Humour at work's a good thing, right? Well, yes but it depends on what kind, say the authors of Laugh Out Loud: A User's Guide to Workplace Humour the first authoritative, science-based guide of its kind by University of Auckland academics Barbara Plester and Kerr Inkson.
Dr Plester started studying humour in the workplace after a previous boss decreed there was to be no laughing at work — too noisy, distracting, and clearly off-task. She lasted three months in a no-laughter zone before quitting and going back to university, where she gained a Masters then a PhD on humour in the workplace.
Her 14 years of research include spending a month embedded in each of seven companies, observing how humour was used to include and marginalise, support and take down, reinforce and subvert power.
"We're a nation of piss-takers but piss-taking can brutalise," says Plester. "And there's still the idea that if you take offence, it's your fault for being humourless — 'What's wrong with you, can't you take a joke?'"
Knowing where the line is can be difficult.
"What seems hilarious to one person or a group of people can be really upsetting to a different person or group. We don't always know our colleagues' cultural or religious beliefs, family situation or just things that they are sensitive about, so sometimes the wrong joke can really offend. There are some obvious 'no go' areas at work and I usually advise steering clear of sexist, sexual or racist jokes as these obviously have great potential for offence. Humour shared through technology can go wrong if the wrong joke is sent to someone who doesn't appreciate it, or an in-house joke gets out of an organisation and upsets people outside the company — that can hurt a company reputation. Humour that specifically targets someone can harm and upset and excluding people from 'in-jokes' can be upsetting also. There's lots of potential for humour to misfire at work."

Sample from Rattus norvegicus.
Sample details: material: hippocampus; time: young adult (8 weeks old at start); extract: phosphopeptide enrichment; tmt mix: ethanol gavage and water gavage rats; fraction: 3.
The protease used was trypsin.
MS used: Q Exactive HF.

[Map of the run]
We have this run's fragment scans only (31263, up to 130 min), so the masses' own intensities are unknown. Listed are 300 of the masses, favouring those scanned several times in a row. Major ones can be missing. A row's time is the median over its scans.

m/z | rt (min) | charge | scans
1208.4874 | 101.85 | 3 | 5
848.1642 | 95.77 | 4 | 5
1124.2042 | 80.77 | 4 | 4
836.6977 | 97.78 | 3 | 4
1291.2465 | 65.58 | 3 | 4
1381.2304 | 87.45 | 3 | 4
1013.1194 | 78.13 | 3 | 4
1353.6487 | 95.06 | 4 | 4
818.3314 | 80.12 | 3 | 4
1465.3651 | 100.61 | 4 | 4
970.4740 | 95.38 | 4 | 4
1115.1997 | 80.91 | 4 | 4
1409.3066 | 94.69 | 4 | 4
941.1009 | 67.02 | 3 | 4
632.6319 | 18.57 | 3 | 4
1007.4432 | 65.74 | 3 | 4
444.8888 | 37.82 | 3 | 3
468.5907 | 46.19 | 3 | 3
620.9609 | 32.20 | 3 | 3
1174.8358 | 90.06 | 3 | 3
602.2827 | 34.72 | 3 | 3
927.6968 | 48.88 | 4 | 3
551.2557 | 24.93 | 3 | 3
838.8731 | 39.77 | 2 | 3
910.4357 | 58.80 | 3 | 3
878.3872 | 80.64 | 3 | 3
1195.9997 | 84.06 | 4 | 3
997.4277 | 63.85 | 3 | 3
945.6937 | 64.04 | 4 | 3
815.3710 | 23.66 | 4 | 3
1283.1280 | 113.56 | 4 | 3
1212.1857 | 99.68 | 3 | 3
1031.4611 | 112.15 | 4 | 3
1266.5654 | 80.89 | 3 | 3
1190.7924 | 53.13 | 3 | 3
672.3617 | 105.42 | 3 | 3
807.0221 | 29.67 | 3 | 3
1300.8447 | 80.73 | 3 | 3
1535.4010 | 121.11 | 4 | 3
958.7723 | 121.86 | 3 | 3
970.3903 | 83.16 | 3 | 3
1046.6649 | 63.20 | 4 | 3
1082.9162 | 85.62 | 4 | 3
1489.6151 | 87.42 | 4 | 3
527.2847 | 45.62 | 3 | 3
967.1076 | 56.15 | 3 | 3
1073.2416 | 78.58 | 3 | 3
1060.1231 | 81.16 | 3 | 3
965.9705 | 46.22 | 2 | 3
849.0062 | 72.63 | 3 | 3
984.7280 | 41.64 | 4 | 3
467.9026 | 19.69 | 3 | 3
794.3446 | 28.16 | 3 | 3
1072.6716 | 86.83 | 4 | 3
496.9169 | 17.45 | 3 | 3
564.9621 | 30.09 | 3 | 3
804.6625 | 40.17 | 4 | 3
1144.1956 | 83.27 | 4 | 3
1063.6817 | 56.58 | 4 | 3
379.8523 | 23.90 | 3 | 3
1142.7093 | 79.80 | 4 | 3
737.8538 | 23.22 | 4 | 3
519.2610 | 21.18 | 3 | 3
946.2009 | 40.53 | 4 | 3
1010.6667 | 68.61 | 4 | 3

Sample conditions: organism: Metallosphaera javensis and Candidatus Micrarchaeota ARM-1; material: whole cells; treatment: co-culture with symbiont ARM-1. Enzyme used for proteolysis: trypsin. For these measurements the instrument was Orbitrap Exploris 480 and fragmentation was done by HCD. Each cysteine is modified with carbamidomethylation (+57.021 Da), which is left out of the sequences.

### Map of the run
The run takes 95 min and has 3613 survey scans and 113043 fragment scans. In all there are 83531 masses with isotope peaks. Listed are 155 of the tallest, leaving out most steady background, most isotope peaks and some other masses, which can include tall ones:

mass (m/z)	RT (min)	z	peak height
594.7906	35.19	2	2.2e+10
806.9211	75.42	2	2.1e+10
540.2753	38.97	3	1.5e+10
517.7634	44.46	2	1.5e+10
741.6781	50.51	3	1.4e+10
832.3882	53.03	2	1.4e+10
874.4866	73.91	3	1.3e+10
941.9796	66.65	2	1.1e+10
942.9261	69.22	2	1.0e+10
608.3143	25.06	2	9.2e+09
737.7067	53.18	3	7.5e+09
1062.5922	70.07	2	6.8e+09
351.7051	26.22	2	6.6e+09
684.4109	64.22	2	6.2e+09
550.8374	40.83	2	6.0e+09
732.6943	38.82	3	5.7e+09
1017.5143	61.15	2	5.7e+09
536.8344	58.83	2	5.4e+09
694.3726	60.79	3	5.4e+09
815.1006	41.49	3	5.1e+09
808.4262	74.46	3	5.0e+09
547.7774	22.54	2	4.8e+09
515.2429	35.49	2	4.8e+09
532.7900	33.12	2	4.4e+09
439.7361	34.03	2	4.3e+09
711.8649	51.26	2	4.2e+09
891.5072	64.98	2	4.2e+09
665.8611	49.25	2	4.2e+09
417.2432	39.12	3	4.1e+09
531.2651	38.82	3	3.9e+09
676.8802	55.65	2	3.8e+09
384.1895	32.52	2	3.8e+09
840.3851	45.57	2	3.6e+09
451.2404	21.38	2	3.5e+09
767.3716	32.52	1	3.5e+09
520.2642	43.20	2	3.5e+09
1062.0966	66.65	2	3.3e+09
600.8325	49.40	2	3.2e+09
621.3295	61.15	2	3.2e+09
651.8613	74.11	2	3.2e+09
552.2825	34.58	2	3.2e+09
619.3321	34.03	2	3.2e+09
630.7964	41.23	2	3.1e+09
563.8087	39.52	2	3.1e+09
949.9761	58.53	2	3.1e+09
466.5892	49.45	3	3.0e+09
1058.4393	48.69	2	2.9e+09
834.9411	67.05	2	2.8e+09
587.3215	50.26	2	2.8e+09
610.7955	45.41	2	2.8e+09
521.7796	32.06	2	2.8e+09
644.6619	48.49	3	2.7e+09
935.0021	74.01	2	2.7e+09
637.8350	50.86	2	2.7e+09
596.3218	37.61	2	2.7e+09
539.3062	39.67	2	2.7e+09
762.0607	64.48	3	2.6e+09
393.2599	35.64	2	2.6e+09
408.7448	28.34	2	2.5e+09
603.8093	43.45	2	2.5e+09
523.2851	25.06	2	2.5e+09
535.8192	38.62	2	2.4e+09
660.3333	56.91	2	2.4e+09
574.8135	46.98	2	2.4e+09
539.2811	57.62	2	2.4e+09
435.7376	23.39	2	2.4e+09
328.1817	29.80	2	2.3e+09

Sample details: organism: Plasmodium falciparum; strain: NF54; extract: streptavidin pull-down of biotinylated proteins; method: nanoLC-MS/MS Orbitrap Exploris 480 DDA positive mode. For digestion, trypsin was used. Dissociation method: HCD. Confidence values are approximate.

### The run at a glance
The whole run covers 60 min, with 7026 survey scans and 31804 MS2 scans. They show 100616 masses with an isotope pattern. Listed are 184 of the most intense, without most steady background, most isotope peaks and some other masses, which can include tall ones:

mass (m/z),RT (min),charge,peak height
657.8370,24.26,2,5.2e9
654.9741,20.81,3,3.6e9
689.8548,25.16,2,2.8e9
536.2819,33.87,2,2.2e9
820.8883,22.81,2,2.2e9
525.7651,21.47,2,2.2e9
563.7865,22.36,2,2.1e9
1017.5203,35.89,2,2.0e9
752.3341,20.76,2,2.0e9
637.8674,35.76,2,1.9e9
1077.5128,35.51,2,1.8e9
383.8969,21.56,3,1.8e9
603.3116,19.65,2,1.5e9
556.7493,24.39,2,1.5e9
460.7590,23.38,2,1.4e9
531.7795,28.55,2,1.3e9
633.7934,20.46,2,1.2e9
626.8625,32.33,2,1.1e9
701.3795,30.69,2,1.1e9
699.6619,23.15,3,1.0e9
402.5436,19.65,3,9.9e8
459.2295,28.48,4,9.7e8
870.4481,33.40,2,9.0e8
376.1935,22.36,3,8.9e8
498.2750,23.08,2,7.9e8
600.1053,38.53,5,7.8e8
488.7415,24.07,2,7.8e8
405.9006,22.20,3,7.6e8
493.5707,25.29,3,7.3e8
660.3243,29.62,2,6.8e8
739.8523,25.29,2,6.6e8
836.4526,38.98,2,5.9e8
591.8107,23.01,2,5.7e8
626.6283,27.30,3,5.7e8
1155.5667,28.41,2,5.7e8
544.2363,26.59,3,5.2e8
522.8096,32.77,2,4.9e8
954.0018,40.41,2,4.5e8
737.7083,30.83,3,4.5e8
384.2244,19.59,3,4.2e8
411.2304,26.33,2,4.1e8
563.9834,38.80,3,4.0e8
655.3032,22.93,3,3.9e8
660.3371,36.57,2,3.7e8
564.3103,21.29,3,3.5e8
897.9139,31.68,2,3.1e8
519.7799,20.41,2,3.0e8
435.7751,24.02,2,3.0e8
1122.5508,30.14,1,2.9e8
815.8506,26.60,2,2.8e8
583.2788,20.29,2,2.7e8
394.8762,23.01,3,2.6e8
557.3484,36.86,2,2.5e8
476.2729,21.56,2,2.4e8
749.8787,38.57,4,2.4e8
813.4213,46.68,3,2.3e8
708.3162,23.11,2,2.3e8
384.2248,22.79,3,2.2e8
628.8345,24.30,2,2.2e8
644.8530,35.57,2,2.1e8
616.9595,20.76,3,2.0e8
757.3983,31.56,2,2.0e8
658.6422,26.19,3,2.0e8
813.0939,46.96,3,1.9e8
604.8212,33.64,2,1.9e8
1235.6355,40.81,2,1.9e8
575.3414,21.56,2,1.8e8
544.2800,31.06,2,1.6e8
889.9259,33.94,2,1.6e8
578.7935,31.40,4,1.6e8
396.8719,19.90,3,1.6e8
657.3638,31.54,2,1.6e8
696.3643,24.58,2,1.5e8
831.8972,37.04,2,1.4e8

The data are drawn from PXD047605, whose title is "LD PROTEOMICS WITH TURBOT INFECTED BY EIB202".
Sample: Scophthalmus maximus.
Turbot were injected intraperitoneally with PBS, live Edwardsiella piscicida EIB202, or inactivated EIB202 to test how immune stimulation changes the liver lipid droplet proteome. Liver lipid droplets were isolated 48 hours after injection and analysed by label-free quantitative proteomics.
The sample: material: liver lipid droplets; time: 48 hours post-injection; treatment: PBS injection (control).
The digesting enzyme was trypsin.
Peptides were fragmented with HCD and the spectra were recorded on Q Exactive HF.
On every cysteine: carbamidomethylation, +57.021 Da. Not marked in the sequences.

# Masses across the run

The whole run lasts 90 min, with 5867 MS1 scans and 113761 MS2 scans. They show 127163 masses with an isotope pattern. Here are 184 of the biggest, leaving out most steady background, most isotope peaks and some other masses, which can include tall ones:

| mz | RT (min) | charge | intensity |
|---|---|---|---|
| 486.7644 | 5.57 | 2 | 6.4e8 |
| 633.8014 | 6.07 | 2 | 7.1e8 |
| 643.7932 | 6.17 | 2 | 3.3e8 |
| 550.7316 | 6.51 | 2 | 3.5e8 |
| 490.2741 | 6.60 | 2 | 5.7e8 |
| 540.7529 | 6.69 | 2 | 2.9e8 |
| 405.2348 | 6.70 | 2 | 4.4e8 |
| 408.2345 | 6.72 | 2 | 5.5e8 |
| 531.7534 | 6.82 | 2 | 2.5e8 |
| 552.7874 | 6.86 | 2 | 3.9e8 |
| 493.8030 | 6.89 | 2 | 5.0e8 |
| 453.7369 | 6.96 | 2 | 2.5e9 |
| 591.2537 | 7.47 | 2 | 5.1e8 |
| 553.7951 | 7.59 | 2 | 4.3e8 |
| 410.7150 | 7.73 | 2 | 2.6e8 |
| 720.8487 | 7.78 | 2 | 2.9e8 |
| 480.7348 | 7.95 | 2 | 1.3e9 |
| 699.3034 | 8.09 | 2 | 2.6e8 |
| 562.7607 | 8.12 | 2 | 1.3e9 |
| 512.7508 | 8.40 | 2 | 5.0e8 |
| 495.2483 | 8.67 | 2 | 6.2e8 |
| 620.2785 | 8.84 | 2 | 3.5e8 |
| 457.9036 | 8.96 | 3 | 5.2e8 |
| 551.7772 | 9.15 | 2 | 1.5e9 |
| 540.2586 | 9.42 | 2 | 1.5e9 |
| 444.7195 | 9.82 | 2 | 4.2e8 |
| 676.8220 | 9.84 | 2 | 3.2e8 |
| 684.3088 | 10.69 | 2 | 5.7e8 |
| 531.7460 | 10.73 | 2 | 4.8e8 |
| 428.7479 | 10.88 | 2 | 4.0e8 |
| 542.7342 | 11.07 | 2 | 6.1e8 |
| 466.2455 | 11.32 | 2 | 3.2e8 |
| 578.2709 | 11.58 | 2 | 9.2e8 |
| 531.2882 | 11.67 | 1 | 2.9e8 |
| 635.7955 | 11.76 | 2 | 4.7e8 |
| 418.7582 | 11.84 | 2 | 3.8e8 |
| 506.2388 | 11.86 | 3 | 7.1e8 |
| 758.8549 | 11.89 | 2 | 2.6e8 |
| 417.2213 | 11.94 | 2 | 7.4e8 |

In the book Plester talks of "humour boundaries".
"Humour is influenced by organisational culture — guided by the type of company, the industry, the people and the social rules and values displayed in the company. All of these cultural elements combine to create norms that guide social and professional interaction, communication and humour. A 'boundary' develops over time, where what is acceptable for joking is known and understood by workers that are socialised into the culture. They have a strong understanding of how to behave in their workplace and this includes knowing where the boundaries for good humour lie."
She says that larger companies are more likely to have HR departments that set rules and standards of behaviour and humour.
"In smaller, less formal companies, humour boundaries are looser because most of the people know each other quite well and know what it is okay to joke about and what is not okay, for each person. There is less risk of upsetting a colleague if you know them reasonably well and know some of the topics they are sensitive about — so you don't joke about these. These boundaries are not formalised in any way, just known by company members and when someone is deemed to 'cross the line' and go beyond the boundary, all hell can break loose in a sea of outrage and upset."